only using glassware in its breweries, no plasticware
using a large display menu, not paper menus
using recycled paper products
supporting the sustainability efforts of its ambassador
team of athletes, artists and
changemakers with over 2M in reach
sourcing organic, local products for its restaurant
switching from plastic six-pack holders to six-pack cartons
planting trees to replace the trees used to make its cartons
using printed cans rather than plastic-wrapped cans
recycling water used for its brewery lawns
using all renewable energy in its breweries
reducing plastic in its supply chain (moving away from plastic-wrapped keg
into its business and products
meeting with alcohol industry leaders to find ways to be even more
The brand also has a unique ambassador program. But instead of the traditional
influencer model, where you pay an attractive stranger with a ton of followers
for a social media post, JuneShine handpicked a family of world-class athletes,
artists and creatives — including Sage
Werner and Hilary
Kearney — all of whom share the
same core values: adventure, sustainability and transparency.
United by their passion for conscious lifestyles, each co-owner ambassador has
invested his/her own money into the brand, are hands-on in shaping the product
and telling the story, and have played a key role in a number of JuneShine’s
eco-initiatives — including the brand’s commitment to non-profit 1% for the
Planet and the planting of trees to replace what is used in its paperboard
Image credit: Trash Tiki/Facebook
And, coming soon to a city near you, if you’re lucky: Trash
Tiki is an anti-waste, touring, punk pop-up bar
— the brainchild of married bartenders Kelsey Ramage and Iain Griffiths.
Launched at the end of 2016, Trash Tiki has become the bartender’s resource
for all things environmentally minded.
As the couple explains on its website, they had noticed the topic of
sustainability in the bar scene becoming overly complicated — something that
supposedly only high-end bars could attempt to master. Having already amassed a
pile of creative, anti-waste recipes of their own (ex: from something as
simple as turning fruit rinds and pulp into citrus
flavored syrups; to more ambitious
such as boiling day-old croissants into simple syrup, whipping leftover coffee
shop milk into whey, and sauteeing and straining avocado pits for their nutty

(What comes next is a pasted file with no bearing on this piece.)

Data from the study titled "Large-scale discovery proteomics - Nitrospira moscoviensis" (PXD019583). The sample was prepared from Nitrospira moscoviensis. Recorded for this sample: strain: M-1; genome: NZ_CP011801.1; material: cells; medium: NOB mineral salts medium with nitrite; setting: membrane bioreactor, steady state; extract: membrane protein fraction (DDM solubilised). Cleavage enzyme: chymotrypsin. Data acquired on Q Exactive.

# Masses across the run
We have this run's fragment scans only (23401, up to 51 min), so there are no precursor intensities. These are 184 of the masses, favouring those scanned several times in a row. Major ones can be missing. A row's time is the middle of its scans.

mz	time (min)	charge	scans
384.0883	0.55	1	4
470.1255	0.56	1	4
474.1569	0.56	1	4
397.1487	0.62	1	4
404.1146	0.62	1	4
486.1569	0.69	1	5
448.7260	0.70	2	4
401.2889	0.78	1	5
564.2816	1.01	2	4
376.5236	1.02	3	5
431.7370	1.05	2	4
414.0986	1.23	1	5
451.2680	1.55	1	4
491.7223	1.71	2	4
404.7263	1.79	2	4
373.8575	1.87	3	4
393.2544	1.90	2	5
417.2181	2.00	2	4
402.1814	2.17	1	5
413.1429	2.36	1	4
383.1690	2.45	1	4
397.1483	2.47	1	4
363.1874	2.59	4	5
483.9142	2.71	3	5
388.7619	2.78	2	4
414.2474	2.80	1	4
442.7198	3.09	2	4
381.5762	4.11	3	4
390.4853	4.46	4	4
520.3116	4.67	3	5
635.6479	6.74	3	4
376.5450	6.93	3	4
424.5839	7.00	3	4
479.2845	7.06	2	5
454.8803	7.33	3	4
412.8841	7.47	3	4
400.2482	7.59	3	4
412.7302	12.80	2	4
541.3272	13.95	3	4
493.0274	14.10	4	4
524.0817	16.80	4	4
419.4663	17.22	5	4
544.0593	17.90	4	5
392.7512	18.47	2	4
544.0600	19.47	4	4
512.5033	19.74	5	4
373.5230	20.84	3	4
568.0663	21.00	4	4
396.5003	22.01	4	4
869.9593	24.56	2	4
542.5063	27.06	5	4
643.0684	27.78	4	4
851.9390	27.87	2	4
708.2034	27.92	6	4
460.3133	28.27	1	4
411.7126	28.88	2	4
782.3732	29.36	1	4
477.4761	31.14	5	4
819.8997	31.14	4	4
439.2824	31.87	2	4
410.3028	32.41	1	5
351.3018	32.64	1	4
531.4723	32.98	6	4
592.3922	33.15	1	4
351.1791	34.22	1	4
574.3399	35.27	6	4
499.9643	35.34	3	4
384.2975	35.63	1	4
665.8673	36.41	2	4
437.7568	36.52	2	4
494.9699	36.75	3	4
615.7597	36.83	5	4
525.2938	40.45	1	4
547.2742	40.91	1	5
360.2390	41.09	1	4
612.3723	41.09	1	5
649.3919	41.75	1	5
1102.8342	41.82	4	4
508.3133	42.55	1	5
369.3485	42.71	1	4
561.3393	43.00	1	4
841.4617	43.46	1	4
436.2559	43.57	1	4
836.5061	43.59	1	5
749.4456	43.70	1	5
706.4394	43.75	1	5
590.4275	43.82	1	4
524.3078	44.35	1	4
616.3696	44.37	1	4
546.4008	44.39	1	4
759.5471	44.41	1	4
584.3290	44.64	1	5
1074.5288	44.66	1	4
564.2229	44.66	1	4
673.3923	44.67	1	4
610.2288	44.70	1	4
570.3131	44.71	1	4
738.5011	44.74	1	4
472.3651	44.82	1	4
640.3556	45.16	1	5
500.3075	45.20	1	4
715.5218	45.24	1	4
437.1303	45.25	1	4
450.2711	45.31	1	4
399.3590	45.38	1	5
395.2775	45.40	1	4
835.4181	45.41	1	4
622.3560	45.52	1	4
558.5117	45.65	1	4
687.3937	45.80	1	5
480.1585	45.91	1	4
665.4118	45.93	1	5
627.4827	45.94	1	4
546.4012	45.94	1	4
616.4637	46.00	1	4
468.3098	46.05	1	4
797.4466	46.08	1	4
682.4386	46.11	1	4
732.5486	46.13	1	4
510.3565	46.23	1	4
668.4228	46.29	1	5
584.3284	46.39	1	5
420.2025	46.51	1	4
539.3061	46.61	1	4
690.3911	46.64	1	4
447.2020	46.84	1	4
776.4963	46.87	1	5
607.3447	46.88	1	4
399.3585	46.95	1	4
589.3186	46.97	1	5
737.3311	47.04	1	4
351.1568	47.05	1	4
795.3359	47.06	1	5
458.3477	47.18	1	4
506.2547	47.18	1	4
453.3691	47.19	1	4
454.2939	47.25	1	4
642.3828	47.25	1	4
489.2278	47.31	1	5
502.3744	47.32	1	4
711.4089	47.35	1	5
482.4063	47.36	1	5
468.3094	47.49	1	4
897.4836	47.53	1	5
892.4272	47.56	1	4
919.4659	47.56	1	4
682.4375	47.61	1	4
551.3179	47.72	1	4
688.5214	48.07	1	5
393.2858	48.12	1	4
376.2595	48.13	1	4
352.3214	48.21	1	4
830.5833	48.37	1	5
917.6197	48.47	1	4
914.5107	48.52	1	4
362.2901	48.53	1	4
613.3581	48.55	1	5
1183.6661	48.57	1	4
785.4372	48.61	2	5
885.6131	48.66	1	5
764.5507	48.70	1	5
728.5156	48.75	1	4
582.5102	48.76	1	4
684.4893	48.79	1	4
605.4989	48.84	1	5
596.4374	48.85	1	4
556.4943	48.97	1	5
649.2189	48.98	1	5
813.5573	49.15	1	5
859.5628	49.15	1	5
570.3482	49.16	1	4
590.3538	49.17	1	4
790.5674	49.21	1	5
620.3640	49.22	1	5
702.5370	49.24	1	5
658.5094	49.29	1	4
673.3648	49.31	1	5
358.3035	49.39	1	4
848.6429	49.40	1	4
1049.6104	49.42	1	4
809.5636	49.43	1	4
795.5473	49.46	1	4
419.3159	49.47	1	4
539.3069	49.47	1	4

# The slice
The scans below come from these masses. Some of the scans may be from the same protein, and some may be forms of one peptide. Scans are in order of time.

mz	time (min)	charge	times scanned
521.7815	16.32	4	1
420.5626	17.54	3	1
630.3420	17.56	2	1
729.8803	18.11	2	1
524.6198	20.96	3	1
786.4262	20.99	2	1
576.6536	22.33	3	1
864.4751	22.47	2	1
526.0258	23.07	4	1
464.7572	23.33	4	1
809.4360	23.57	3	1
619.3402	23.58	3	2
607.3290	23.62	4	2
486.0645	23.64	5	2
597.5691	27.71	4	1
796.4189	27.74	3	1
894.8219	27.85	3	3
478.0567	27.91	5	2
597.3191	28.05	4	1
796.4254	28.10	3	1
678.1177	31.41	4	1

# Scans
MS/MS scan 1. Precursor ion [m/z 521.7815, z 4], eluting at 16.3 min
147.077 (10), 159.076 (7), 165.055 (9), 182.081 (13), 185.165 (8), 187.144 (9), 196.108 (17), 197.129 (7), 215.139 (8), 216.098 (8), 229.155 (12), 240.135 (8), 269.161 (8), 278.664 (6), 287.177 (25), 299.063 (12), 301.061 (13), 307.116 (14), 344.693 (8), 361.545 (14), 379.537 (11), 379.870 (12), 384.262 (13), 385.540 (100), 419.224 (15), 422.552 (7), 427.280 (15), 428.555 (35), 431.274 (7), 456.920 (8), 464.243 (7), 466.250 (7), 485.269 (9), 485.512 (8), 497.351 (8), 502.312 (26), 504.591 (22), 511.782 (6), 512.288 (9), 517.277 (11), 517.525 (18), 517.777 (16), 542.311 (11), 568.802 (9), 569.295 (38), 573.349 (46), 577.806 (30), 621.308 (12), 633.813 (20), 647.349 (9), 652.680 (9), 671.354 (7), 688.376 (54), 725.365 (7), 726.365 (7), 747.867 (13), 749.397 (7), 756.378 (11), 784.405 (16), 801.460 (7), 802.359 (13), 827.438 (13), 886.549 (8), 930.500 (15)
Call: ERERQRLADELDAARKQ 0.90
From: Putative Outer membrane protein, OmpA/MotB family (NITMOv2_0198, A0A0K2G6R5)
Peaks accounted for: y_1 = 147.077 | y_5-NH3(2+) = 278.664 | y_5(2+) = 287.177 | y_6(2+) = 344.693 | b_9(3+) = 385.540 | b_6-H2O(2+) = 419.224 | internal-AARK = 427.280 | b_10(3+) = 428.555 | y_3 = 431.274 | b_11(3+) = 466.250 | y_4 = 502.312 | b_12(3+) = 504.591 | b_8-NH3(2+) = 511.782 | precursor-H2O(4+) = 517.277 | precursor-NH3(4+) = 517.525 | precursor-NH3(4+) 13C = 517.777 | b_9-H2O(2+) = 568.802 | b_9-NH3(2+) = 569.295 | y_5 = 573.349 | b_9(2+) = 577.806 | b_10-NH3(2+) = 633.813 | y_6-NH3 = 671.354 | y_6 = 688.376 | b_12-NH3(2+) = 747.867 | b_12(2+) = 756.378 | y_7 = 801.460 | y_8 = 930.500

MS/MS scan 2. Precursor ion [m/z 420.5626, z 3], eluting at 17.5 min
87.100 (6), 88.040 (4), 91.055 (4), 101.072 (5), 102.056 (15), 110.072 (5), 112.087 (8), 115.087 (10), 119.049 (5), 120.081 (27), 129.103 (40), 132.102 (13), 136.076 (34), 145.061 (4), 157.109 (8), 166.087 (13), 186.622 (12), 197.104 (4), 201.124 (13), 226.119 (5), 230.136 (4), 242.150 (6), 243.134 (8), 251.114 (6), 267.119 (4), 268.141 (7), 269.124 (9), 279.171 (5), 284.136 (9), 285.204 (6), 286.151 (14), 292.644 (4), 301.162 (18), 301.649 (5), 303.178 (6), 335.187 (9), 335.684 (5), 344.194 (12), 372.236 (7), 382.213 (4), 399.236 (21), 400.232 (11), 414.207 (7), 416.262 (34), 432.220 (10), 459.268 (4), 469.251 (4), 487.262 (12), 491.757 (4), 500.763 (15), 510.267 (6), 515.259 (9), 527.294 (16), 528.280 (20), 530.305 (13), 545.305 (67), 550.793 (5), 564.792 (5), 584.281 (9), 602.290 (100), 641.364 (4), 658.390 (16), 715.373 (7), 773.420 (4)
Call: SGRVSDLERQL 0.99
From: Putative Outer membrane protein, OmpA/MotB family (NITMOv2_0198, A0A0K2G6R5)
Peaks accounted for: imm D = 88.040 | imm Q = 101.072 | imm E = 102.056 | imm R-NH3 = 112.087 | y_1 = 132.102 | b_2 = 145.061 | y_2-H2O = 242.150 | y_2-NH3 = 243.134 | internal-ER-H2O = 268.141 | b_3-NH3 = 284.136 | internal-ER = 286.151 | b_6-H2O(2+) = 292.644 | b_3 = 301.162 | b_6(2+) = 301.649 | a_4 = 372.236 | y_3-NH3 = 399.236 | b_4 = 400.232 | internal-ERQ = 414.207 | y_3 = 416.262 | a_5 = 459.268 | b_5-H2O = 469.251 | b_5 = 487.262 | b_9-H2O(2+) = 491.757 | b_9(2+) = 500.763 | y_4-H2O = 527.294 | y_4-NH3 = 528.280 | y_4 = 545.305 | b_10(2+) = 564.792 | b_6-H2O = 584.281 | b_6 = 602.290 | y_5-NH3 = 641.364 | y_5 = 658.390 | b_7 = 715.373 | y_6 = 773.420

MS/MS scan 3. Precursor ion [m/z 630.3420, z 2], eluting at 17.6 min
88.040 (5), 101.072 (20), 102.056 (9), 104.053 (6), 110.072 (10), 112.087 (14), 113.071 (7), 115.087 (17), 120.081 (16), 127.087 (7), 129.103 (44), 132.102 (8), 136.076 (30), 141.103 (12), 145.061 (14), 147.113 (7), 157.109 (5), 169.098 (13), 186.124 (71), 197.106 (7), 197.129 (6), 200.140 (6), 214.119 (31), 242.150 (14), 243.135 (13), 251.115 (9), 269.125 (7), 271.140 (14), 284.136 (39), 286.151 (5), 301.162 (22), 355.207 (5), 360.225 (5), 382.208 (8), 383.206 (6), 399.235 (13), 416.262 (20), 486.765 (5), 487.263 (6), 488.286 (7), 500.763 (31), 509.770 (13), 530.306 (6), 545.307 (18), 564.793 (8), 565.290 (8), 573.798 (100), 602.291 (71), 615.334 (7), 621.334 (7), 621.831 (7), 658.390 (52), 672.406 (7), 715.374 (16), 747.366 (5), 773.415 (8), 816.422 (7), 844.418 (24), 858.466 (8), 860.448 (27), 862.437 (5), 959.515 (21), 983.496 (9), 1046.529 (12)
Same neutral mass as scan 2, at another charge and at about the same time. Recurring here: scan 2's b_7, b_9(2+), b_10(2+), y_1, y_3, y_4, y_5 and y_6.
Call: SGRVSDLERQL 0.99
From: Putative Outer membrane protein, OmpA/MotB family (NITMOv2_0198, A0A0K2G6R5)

flavor) they found this frustrating; knowing that every bar — no matter its
size, equipment list or cocktail program — could be tackling the global food
waste issue that craft cocktail bars have a hand in creating.
So, the idea arose for an online platform to share recipes and waste-saving
ideas for bars; but the tidal wave of response quickly led them to launch a
series a pop-ups — and now, the couple travels the world, making customized
cocktails out of leftover items salvaged from local bars, restaurants, coffee
shops and other businesses in whatever city in which they find themselves. As
the couple told the New York Times in a recent
single-use waste is just a lack of creativity.
“As soon as a waste item is created, you’re meant to create the second recipe,”
Ramage told the NYT. “Chefs have been doing it for centuries. It’s always been
there. We’re just talking about it in a different way.”
The couple acknowledges that achieving
“zero waste” in the bar industry is currently nearly impossible, given the
amount of packaging around alcoholic products. What they want to encourage is,
instead of using something once and then throwing it away (for example,
juicing), trying to give items a second or third purpose before they get tossed.
While they don’t have any current tour
dates online, you can experience
Trash Tiki at its new home at Toronto’s Supernova
Ballroom. There, the company sources local, seasonal ingredients; and continues its
anti-waste crusade: Bartenders, for example, forgo fresh lemon juice for liquid
made by fermenting lemon rinds, which are donated from a nearby juice company.
To have a greater respect for the products we use and consume, end the
20th-century practice of using single-use ingredients, and do all that with a
light hearted, fun and hospitable attitude — that is what Trash Tiki stands for.
Published Dec 10, 2019 1pm EST / 10am PST / 6pm GMT / 7pm CET